AMA: R.Y.O. Page Objects 2.0

Michael Karlovich asks…

Do you have any updated thoughts on rolling your own page objects with Watir? The original post is almost 4 years old but is still the basis (loosely) of every page object framework I’ve built since then.

My response…

Wow, I can’t believe that post is almost four years old. I have also have used this for the basis of every page object framework I have built since then.

I recently had a look at our JavaScript (ES2015) code of page objects and despite ES2015 not having meta-programming support like ruby, our classes are remarkably similar to what I was proposing ~4 years ago.

I believe this is because some patterns are classic and therefore almost timeless, they can be applied over and over again to different contexts. There’s a huge amount of negativity towards best practices of late, but I could seriously say that page objects are a best practise for test automation of ui systems, which isn’t saying they will be exactly the same in every context, but there’s a common best-practice pattern there which you most likely should be using.

Page objects, as a pattern, typically:

  • Inherit from a base page object/container which stores common actions like:
    • instantiating the object looking for a known element that defines that page’s existence
    • optionally allow a ‘visit’ to the page during instantiation using some defined URL/path
    • provides actions and properties common to all pages, for example: waiting for the page, checking the page is displayed, getting the title/url of the page, and checking cookies and local storage items for that page;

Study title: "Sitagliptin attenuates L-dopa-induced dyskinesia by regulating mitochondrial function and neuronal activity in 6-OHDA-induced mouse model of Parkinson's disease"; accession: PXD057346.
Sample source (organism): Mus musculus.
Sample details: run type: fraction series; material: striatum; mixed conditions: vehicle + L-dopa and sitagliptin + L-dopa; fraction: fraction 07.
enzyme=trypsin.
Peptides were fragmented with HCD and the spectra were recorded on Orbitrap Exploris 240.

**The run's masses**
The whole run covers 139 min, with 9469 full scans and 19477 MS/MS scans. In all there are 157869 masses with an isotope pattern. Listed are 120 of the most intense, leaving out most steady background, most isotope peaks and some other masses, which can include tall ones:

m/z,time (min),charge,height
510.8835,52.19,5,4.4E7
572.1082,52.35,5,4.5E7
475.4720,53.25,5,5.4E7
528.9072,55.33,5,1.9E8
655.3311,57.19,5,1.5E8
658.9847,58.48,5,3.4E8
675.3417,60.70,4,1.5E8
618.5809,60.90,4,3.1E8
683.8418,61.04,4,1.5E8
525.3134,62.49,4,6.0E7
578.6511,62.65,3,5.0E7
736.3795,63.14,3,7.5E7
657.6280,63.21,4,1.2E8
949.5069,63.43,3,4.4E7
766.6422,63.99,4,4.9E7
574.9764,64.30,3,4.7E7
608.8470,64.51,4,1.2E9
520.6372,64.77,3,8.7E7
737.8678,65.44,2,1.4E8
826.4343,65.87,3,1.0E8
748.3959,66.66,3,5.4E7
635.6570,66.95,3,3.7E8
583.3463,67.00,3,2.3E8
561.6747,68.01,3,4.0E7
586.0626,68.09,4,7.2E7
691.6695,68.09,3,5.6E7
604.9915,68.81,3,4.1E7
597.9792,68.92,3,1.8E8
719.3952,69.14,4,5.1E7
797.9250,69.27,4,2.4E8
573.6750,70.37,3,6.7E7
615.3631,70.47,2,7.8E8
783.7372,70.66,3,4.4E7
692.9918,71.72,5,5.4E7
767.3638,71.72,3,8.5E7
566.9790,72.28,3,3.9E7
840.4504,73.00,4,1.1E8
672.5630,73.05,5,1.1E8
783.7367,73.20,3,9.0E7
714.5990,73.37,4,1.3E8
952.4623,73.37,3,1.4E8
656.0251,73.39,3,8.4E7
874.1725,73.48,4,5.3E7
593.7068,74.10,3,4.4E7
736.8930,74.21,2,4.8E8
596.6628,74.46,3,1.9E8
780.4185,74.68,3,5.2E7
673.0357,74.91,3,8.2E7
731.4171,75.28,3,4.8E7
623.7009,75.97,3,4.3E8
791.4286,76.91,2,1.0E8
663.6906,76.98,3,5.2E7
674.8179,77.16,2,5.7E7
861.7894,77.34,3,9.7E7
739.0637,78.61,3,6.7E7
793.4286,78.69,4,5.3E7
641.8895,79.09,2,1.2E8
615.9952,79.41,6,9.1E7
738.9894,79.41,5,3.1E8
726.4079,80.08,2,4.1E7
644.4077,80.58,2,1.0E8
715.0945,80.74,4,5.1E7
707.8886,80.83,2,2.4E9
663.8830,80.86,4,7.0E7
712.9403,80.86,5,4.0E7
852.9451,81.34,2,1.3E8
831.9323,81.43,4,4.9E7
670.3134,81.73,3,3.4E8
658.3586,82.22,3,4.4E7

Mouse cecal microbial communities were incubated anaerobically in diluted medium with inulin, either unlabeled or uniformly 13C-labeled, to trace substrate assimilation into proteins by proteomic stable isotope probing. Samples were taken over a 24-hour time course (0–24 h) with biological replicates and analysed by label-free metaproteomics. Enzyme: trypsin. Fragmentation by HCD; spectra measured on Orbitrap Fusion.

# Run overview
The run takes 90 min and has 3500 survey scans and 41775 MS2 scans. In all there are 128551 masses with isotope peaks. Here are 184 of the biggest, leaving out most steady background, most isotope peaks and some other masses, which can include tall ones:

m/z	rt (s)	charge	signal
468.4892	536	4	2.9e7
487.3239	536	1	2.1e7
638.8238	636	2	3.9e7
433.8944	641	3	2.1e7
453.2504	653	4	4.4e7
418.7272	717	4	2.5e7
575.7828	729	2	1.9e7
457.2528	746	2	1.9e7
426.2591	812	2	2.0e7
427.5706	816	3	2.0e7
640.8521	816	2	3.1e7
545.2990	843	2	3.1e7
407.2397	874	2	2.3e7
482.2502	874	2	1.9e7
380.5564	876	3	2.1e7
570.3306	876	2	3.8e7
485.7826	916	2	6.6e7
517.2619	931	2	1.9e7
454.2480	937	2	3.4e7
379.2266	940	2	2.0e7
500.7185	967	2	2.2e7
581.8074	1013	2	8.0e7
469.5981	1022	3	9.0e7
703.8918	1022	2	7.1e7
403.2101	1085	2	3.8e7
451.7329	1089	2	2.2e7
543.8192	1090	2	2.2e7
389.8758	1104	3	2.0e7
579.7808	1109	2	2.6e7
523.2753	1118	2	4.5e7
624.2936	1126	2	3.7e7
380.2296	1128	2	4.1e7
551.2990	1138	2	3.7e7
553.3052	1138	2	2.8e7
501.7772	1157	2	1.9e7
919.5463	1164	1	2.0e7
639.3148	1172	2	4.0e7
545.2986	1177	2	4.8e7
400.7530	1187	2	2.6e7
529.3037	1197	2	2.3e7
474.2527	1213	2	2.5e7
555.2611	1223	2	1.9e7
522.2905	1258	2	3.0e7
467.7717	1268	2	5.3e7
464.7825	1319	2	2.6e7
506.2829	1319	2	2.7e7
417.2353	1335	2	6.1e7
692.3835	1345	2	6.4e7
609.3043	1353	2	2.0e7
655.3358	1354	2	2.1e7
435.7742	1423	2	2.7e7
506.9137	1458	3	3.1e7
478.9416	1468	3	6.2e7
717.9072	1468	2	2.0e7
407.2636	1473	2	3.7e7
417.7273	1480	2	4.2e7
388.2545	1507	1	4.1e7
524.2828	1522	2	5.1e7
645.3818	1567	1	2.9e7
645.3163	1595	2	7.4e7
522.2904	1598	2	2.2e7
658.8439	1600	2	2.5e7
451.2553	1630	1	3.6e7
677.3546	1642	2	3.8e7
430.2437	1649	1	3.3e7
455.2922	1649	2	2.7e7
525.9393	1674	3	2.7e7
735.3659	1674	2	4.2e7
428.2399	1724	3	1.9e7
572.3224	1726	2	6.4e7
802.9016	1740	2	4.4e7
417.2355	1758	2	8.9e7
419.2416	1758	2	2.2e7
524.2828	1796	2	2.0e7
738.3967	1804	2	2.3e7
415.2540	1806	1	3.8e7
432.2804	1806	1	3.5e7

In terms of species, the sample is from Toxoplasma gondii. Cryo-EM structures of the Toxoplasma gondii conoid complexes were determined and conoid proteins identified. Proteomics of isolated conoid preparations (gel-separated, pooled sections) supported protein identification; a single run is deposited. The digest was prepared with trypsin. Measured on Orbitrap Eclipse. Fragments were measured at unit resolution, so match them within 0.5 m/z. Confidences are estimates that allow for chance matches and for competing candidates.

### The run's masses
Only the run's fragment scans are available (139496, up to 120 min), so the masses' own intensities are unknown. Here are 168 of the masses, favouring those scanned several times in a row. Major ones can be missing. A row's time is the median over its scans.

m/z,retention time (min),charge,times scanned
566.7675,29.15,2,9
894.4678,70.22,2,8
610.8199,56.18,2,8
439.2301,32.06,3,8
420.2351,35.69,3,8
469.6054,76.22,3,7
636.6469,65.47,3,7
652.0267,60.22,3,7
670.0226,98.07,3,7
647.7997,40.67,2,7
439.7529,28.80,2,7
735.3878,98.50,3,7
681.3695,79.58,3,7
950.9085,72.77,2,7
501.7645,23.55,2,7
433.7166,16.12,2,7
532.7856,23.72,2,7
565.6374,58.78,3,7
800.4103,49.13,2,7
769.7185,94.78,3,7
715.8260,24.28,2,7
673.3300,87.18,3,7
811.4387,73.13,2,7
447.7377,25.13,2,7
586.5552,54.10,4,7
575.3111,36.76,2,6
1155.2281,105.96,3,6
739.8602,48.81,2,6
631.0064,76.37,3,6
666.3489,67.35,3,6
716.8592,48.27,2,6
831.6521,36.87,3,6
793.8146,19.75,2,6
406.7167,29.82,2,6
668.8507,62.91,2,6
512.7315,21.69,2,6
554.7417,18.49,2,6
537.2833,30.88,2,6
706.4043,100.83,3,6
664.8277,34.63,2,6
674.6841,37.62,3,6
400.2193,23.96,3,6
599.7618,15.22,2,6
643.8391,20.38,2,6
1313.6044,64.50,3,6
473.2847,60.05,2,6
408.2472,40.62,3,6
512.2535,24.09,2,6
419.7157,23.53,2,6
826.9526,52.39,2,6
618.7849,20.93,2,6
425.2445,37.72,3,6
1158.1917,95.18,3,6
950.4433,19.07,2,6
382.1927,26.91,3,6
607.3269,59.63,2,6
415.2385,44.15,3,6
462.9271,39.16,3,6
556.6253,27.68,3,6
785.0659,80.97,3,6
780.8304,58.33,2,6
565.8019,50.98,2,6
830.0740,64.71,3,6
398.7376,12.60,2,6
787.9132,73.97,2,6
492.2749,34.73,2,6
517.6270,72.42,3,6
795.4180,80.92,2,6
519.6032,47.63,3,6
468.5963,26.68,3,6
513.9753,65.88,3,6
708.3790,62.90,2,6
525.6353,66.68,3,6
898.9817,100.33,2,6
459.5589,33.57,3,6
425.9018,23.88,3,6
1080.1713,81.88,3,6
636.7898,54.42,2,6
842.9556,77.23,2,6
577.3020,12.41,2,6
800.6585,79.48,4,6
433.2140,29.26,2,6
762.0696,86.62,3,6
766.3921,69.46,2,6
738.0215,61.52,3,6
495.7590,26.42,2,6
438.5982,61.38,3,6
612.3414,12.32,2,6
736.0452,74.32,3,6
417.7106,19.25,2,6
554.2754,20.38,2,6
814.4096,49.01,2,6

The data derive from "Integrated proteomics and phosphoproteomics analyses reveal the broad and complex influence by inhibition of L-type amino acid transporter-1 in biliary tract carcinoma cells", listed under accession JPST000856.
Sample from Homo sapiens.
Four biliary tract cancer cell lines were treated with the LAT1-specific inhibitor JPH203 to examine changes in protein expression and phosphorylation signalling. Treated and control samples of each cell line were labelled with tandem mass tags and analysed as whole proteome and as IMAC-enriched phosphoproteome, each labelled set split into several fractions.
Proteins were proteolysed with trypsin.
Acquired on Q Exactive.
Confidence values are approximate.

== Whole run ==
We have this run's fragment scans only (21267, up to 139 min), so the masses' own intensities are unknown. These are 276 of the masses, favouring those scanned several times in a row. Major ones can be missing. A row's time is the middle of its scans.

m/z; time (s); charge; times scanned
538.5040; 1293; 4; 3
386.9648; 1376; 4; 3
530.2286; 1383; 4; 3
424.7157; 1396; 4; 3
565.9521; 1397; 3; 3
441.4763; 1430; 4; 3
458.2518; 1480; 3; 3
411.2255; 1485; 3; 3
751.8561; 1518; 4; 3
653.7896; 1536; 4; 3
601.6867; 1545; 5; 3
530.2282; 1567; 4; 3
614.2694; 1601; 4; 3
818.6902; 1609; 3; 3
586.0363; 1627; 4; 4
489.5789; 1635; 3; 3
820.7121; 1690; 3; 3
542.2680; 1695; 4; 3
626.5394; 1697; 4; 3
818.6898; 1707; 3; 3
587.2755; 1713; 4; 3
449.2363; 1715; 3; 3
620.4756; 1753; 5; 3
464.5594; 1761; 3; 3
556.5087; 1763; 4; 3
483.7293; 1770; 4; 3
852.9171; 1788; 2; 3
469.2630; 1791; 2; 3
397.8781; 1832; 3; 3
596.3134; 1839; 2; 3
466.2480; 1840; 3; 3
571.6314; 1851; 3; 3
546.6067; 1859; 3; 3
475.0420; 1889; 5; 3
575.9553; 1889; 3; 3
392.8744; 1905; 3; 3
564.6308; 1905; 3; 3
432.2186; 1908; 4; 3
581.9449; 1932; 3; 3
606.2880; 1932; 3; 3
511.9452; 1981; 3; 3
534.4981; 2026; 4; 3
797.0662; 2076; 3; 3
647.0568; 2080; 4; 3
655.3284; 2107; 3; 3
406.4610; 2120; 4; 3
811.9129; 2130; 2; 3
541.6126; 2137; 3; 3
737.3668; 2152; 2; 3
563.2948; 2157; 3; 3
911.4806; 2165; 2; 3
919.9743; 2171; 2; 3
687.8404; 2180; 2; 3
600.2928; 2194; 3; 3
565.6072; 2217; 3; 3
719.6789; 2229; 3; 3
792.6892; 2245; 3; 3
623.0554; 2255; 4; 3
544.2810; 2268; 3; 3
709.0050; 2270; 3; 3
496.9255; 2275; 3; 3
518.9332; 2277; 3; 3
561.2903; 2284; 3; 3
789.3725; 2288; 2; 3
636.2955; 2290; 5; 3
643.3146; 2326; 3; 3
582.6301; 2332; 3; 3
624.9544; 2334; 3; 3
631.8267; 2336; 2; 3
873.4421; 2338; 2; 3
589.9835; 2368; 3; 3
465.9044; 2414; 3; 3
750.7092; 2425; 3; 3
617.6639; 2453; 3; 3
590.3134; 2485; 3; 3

• Define actions as methods which are ways of interacting with that page (such as logging in);
  • Do not expose internals about the page outside the page – for example they typically don’t expose elements or element selectors which should only be used within actions/methods for that page which are exposed; and
  • Can also be modelled as components for user interfaces that are built using components to give greater reusability of the same components across different pages.

The biggest benefit I have found from using page objects as a pattern is having more deterministic end-to-end tests since instantiating a page I know I am on that page, so my tests will fail more reliably with a better understanding of what went wrong.

Are there any other pattern attributes you would consider vital for page objects?

AMA: JS vs Ruby

Butch Mayhew asks…

I have noticed you blogging more about JS frameworks. How do these compare to Watir/Ruby? Would you recommend one over the other?

My response…

I had a discussion recently with Chuck van der Linden about this same topic as he has a lot of experience with Watir and is now looking at JavaScript testing frameworks like I have done.

Some Background

WordPress.com built an entirely new UI for managing sites using 100% JavaScript with React for the main UI components. I am responsible for e2e automated tests across this UI, and whilst I originally contemplated, and trialled even, using Ruby, this didn’t make long term sense for WordPress.com where the original WordPress developers are mostly PHP and the newer UI developers are all JavaScript.

Whilst I see merit in both views: I still think having your automated acceptance tests in the same language as your application leads to better maintainability and adoptability.

I still think writing automated acceptance tests in Ruby is much cleaner and nicer than JavaScript Node tests, particularly as Ruby allows meta-programming which means page objects can be implemented really neatly.

The JavaScript/NodeJS landscape is still very immature where people are using various tools/frameworks/compilers and certain patterns or de facto standards haven’t really emerged yet. The whole ES6/ES2015/ES2016 thing is very confusing to newcomers like me, especially on NodeJS where some ES6+ features are supported, but others require something like Babel to compile your code.